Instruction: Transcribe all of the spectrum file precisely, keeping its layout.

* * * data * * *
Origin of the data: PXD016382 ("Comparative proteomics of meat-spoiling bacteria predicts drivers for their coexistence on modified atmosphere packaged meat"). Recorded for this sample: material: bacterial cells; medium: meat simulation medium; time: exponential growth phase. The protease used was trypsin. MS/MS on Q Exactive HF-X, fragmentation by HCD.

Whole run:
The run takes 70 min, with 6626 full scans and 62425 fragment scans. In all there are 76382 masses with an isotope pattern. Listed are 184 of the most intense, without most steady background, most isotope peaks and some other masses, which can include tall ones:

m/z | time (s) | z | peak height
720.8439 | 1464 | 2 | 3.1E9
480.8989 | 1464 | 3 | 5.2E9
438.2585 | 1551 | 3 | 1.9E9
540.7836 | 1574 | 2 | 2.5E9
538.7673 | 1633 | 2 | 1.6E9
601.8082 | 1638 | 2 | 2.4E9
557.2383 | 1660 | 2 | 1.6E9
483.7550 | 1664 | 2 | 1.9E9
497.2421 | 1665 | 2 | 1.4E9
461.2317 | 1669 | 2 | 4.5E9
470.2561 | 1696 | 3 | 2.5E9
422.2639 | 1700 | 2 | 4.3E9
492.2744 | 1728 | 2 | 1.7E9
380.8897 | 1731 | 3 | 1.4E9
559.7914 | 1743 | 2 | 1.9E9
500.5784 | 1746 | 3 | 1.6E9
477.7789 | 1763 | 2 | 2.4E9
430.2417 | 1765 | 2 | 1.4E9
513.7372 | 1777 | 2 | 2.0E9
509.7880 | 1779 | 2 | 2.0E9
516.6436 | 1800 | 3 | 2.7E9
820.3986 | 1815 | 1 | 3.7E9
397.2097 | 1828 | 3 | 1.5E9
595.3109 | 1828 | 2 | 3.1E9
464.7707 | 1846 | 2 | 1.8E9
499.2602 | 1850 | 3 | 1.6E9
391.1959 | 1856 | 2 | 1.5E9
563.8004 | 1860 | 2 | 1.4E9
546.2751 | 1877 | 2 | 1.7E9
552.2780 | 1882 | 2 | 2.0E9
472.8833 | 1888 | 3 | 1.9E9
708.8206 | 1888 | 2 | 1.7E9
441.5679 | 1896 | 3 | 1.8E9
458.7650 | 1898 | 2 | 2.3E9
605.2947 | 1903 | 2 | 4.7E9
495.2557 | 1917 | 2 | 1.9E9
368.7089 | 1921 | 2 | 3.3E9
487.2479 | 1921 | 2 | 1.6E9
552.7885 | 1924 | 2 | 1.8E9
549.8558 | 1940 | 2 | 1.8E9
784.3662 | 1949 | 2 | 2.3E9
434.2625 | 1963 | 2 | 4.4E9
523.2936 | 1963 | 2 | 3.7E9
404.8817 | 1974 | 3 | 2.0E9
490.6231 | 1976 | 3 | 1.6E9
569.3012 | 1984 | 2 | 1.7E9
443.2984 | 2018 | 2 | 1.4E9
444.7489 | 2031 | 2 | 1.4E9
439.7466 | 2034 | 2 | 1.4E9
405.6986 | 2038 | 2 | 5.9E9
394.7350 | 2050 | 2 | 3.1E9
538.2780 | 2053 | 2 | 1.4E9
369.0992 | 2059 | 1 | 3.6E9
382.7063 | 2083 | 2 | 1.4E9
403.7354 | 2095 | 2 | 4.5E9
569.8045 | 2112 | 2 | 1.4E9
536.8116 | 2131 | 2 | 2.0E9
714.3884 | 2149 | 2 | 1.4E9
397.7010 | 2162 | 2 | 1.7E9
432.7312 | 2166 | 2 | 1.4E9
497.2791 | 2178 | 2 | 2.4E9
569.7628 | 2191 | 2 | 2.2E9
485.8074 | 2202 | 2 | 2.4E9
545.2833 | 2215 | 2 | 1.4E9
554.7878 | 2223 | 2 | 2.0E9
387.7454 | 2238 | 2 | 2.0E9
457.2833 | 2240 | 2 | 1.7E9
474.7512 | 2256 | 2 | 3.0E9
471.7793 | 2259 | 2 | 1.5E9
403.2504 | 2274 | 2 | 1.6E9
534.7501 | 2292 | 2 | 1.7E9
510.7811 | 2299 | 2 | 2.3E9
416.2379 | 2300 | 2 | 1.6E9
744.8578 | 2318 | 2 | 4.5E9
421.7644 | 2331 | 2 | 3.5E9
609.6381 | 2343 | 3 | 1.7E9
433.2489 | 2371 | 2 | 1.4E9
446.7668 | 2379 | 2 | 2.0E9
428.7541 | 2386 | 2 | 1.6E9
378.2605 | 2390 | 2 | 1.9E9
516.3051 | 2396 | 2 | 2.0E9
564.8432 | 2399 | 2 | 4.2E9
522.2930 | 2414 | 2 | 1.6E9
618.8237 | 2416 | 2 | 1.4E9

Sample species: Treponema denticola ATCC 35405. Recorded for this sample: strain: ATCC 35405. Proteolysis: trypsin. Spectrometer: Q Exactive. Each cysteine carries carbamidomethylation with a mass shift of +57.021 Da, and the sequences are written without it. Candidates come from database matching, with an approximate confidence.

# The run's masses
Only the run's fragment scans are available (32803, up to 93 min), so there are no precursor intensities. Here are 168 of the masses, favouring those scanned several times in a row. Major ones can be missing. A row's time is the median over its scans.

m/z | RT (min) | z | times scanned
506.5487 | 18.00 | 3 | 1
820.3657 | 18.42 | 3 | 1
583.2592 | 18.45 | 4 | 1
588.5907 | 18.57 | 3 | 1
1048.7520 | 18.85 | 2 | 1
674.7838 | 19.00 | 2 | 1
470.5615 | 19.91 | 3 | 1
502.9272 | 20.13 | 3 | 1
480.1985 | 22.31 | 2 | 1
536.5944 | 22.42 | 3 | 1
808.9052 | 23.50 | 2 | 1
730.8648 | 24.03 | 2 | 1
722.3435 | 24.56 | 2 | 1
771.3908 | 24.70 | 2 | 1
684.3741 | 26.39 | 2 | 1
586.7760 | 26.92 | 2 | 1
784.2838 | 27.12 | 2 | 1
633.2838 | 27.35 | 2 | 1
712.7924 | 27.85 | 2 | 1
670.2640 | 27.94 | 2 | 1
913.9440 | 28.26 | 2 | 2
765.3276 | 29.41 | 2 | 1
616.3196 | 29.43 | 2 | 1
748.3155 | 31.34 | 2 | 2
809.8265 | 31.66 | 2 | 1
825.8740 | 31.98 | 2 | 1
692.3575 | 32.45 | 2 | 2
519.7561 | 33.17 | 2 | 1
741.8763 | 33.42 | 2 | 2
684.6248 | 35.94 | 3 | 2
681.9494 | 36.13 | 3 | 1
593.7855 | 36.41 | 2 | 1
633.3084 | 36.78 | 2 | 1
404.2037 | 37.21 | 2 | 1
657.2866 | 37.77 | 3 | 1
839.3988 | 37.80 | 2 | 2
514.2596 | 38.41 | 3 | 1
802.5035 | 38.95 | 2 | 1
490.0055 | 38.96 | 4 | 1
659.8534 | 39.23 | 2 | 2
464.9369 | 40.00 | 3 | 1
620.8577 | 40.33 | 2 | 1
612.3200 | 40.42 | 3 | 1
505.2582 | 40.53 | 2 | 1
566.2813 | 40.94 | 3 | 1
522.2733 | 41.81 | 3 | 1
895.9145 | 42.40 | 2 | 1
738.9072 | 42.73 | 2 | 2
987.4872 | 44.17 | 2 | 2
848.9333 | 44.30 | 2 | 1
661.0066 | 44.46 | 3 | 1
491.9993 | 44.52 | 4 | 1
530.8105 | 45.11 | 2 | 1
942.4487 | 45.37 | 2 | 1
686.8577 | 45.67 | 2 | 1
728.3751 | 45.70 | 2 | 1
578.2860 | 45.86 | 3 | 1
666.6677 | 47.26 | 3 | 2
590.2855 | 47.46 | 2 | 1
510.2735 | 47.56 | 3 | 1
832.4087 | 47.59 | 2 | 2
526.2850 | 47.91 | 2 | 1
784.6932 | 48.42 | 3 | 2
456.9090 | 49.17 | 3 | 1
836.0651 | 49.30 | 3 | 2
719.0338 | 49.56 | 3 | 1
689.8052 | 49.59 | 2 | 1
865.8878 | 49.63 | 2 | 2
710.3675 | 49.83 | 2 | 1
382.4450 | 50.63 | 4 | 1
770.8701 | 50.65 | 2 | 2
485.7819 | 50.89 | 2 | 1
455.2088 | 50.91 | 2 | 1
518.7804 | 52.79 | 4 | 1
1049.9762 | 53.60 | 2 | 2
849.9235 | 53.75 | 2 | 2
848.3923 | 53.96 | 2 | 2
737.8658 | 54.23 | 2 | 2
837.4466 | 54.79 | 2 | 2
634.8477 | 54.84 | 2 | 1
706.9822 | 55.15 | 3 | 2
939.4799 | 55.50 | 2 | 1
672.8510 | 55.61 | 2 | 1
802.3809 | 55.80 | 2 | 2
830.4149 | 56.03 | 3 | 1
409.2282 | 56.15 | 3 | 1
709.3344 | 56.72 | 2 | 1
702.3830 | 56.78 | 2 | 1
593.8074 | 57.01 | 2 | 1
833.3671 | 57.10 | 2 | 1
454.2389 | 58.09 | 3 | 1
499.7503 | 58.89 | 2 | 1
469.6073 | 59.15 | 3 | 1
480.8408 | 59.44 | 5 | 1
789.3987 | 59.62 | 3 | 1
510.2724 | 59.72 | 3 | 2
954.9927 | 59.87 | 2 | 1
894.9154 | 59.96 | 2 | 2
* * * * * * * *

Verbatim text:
Origin of the data: PXD016382 ("Comparative proteomics of meat-spoiling bacteria predicts drivers for their coexistence on modified atmosphere packaged meat"). Recorded for this sample: material: bacterial cells; medium: meat simulation medium; time: exponential growth phase. The protease used was trypsin. MS/MS on Q Exactive HF-X, fragmentation by HCD.

Whole run:
The run takes 70 min, with 6626 full scans and 62425 fragment scans. In all there are 76382 masses with an isotope pattern. Listed are 184 of the most intense, without most steady background, most isotope peaks and some other masses, which can include tall ones:

m/z | time (s) | z | peak height
720.8439 | 1464 | 2 | 3.1E9
480.8989 | 1464 | 3 | 5.2E9
438.2585 | 1551 | 3 | 1.9E9
540.7836 | 1574 | 2 | 2.5E9
538.7673 | 1633 | 2 | 1.6E9
601.8082 | 1638 | 2 | 2.4E9
557.2383 | 1660 | 2 | 1.6E9
483.7550 | 1664 | 2 | 1.9E9
497.2421 | 1665 | 2 | 1.4E9
461.2317 | 1669 | 2 | 4.5E9
470.2561 | 1696 | 3 | 2.5E9
422.2639 | 1700 | 2 | 4.3E9
492.2744 | 1728 | 2 | 1.7E9
380.8897 | 1731 | 3 | 1.4E9
559.7914 | 1743 | 2 | 1.9E9
500.5784 | 1746 | 3 | 1.6E9
477.7789 | 1763 | 2 | 2.4E9
430.2417 | 1765 | 2 | 1.4E9
513.7372 | 1777 | 2 | 2.0E9
509.7880 | 1779 | 2 | 2.0E9
516.6436 | 1800 | 3 | 2.7E9
820.3986 | 1815 | 1 | 3.7E9
397.2097 | 1828 | 3 | 1.5E9
595.3109 | 1828 | 2 | 3.1E9
464.7707 | 1846 | 2 | 1.8E9
499.2602 | 1850 | 3 | 1.6E9
391.1959 | 1856 | 2 | 1.5E9
563.8004 | 1860 | 2 | 1.4E9
546.2751 | 1877 | 2 | 1.7E9
552.2780 | 1882 | 2 | 2.0E9
472.8833 | 1888 | 3 | 1.9E9
708.8206 | 1888 | 2 | 1.7E9
441.5679 | 1896 | 3 | 1.8E9
458.7650 | 1898 | 2 | 2.3E9
605.2947 | 1903 | 2 | 4.7E9
495.2557 | 1917 | 2 | 1.9E9
368.7089 | 1921 | 2 | 3.3E9
487.2479 | 1921 | 2 | 1.6E9
552.7885 | 1924 | 2 | 1.8E9
549.8558 | 1940 | 2 | 1.8E9
784.3662 | 1949 | 2 | 2.3E9
434.2625 | 1963 | 2 | 4.4E9
523.2936 | 1963 | 2 | 3.7E9
404.8817 | 1974 | 3 | 2.0E9
490.6231 | 1976 | 3 | 1.6E9
569.3012 | 1984 | 2 | 1.7E9
443.2984 | 2018 | 2 | 1.4E9
444.7489 | 2031 | 2 | 1.4E9
439.7466 | 2034 | 2 | 1.4E9
405.6986 | 2038 | 2 | 5.9E9
394.7350 | 2050 | 2 | 3.1E9
538.2780 | 2053 | 2 | 1.4E9
369.0992 | 2059 | 1 | 3.6E9
382.7063 | 2083 | 2 | 1.4E9
403.7354 | 2095 | 2 | 4.5E9
569.8045 | 2112 | 2 | 1.4E9
536.8116 | 2131 | 2 | 2.0E9
714.3884 | 2149 | 2 | 1.4E9
397.7010 | 2162 | 2 | 1.7E9
432.7312 | 2166 | 2 | 1.4E9
497.2791 | 2178 | 2 | 2.4E9
569.7628 | 2191 | 2 | 2.2E9
485.8074 | 2202 | 2 | 2.4E9
545.2833 | 2215 | 2 | 1.4E9
554.7878 | 2223 | 2 | 2.0E9
387.7454 | 2238 | 2 | 2.0E9
457.2833 | 2240 | 2 | 1.7E9
474.7512 | 2256 | 2 | 3.0E9
471.7793 | 2259 | 2 | 1.5E9
403.2504 | 2274 | 2 | 1.6E9
534.7501 | 2292 | 2 | 1.7E9
510.7811 | 2299 | 2 | 2.3E9
416.2379 | 2300 | 2 | 1.6E9
744.8578 | 2318 | 2 | 4.5E9
421.7644 | 2331 | 2 | 3.5E9
609.6381 | 2343 | 3 | 1.7E9
433.2489 | 2371 | 2 | 1.4E9
446.7668 | 2379 | 2 | 2.0E9
428.7541 | 2386 | 2 | 1.6E9
378.2605 | 2390 | 2 | 1.9E9
516.3051 | 2396 | 2 | 2.0E9
564.8432 | 2399 | 2 | 4.2E9
522.2930 | 2414 | 2 | 1.6E9
618.8237 | 2416 | 2 | 1.4E9

Sample species: Treponema denticola ATCC 35405. Recorded for this sample: strain: ATCC 35405. Proteolysis: trypsin. Spectrometer: Q Exactive. Each cysteine carries carbamidomethylation with a mass shift of +57.021 Da, and the sequences are written without it. Candidates come from database matching, with an approximate confidence.

# The run's masses
Only the run's fragment scans are available (32803, up to 93 min), so there are no precursor intensities. Here are 168 of the masses, favouring those scanned several times in a row. Major ones can be missing. A row's time is the median over its scans.

m/z | RT (min) | z | times scanned
506.5487 | 18.00 | 3 | 1
820.3657 | 18.42 | 3 | 1
583.2592 | 18.45 | 4 | 1
588.5907 | 18.57 | 3 | 1
1048.7520 | 18.85 | 2 | 1
674.7838 | 19.00 | 2 | 1
470.5615 | 19.91 | 3 | 1
502.9272 | 20.13 | 3 | 1
480.1985 | 22.31 | 2 | 1
536.5944 | 22.42 | 3 | 1
808.9052 | 23.50 | 2 | 1
730.8648 | 24.03 | 2 | 1
722.3435 | 24.56 | 2 | 1
771.3908 | 24.70 | 2 | 1
684.3741 | 26.39 | 2 | 1
586.7760 | 26.92 | 2 | 1
784.2838 | 27.12 | 2 | 1
633.2838 | 27.35 | 2 | 1
712.7924 | 27.85 | 2 | 1
670.2640 | 27.94 | 2 | 1
913.9440 | 28.26 | 2 | 2
765.3276 | 29.41 | 2 | 1
616.3196 | 29.43 | 2 | 1
748.3155 | 31.34 | 2 | 2
809.8265 | 31.66 | 2 | 1
825.8740 | 31.98 | 2 | 1
692.3575 | 32.45 | 2 | 2
519.7561 | 33.17 | 2 | 1
741.8763 | 33.42 | 2 | 2
684.6248 | 35.94 | 3 | 2
681.9494 | 36.13 | 3 | 1
593.7855 | 36.41 | 2 | 1
633.3084 | 36.78 | 2 | 1
404.2037 | 37.21 | 2 | 1
657.2866 | 37.77 | 3 | 1
839.3988 | 37.80 | 2 | 2
514.2596 | 38.41 | 3 | 1
802.5035 | 38.95 | 2 | 1
490.0055 | 38.96 | 4 | 1
659.8534 | 39.23 | 2 | 2
464.9369 | 40.00 | 3 | 1
620.8577 | 40.33 | 2 | 1
612.3200 | 40.42 | 3 | 1
505.2582 | 40.53 | 2 | 1
566.2813 | 40.94 | 3 | 1
522.2733 | 41.81 | 3 | 1
895.9145 | 42.40 | 2 | 1
738.9072 | 42.73 | 2 | 2
987.4872 | 44.17 | 2 | 2
848.9333 | 44.30 | 2 | 1
661.0066 | 44.46 | 3 | 1
491.9993 | 44.52 | 4 | 1
530.8105 | 45.11 | 2 | 1
942.4487 | 45.37 | 2 | 1
686.8577 | 45.67 | 2 | 1
728.3751 | 45.70 | 2 | 1
578.2860 | 45.86 | 3 | 1
666.6677 | 47.26 | 3 | 2
590.2855 | 47.46 | 2 | 1
510.2735 | 47.56 | 3 | 1
832.4087 | 47.59 | 2 | 2
526.2850 | 47.91 | 2 | 1
784.6932 | 48.42 | 3 | 2
456.9090 | 49.17 | 3 | 1
836.0651 | 49.30 | 3 | 2
719.0338 | 49.56 | 3 | 1
689.8052 | 49.59 | 2 | 1
865.8878 | 49.63 | 2 | 2
710.3675 | 49.83 | 2 | 1
382.4450 | 50.63 | 4 | 1
770.8701 | 50.65 | 2 | 2
485.7819 | 50.89 | 2 | 1
455.2088 | 50.91 | 2 | 1
518.7804 | 52.79 | 4 | 1
1049.9762 | 53.60 | 2 | 2
849.9235 | 53.75 | 2 | 2
848.3923 | 53.96 | 2 | 2
737.8658 | 54.23 | 2 | 2
837.4466 | 54.79 | 2 | 2
634.8477 | 54.84 | 2 | 1
706.9822 | 55.15 | 3 | 2
939.4799 | 55.50 | 2 | 1
672.8510 | 55.61 | 2 | 1
802.3809 | 55.80 | 2 | 2
830.4149 | 56.03 | 3 | 1
409.2282 | 56.15 | 3 | 1
709.3344 | 56.72 | 2 | 1
702.3830 | 56.78 | 2 | 1
593.8074 | 57.01 | 2 | 1
833.3671 | 57.10 | 2 | 1
454.2389 | 58.09 | 3 | 1
499.7503 | 58.89 | 2 | 1
469.6073 | 59.15 | 3 | 1
480.8408 | 59.44 | 5 | 1
789.3987 | 59.62 | 3 | 1
510.2724 | 59.72 | 3 | 2
954.9927 | 59.87 | 2 | 1
894.9154 | 59.96 | 2 | 2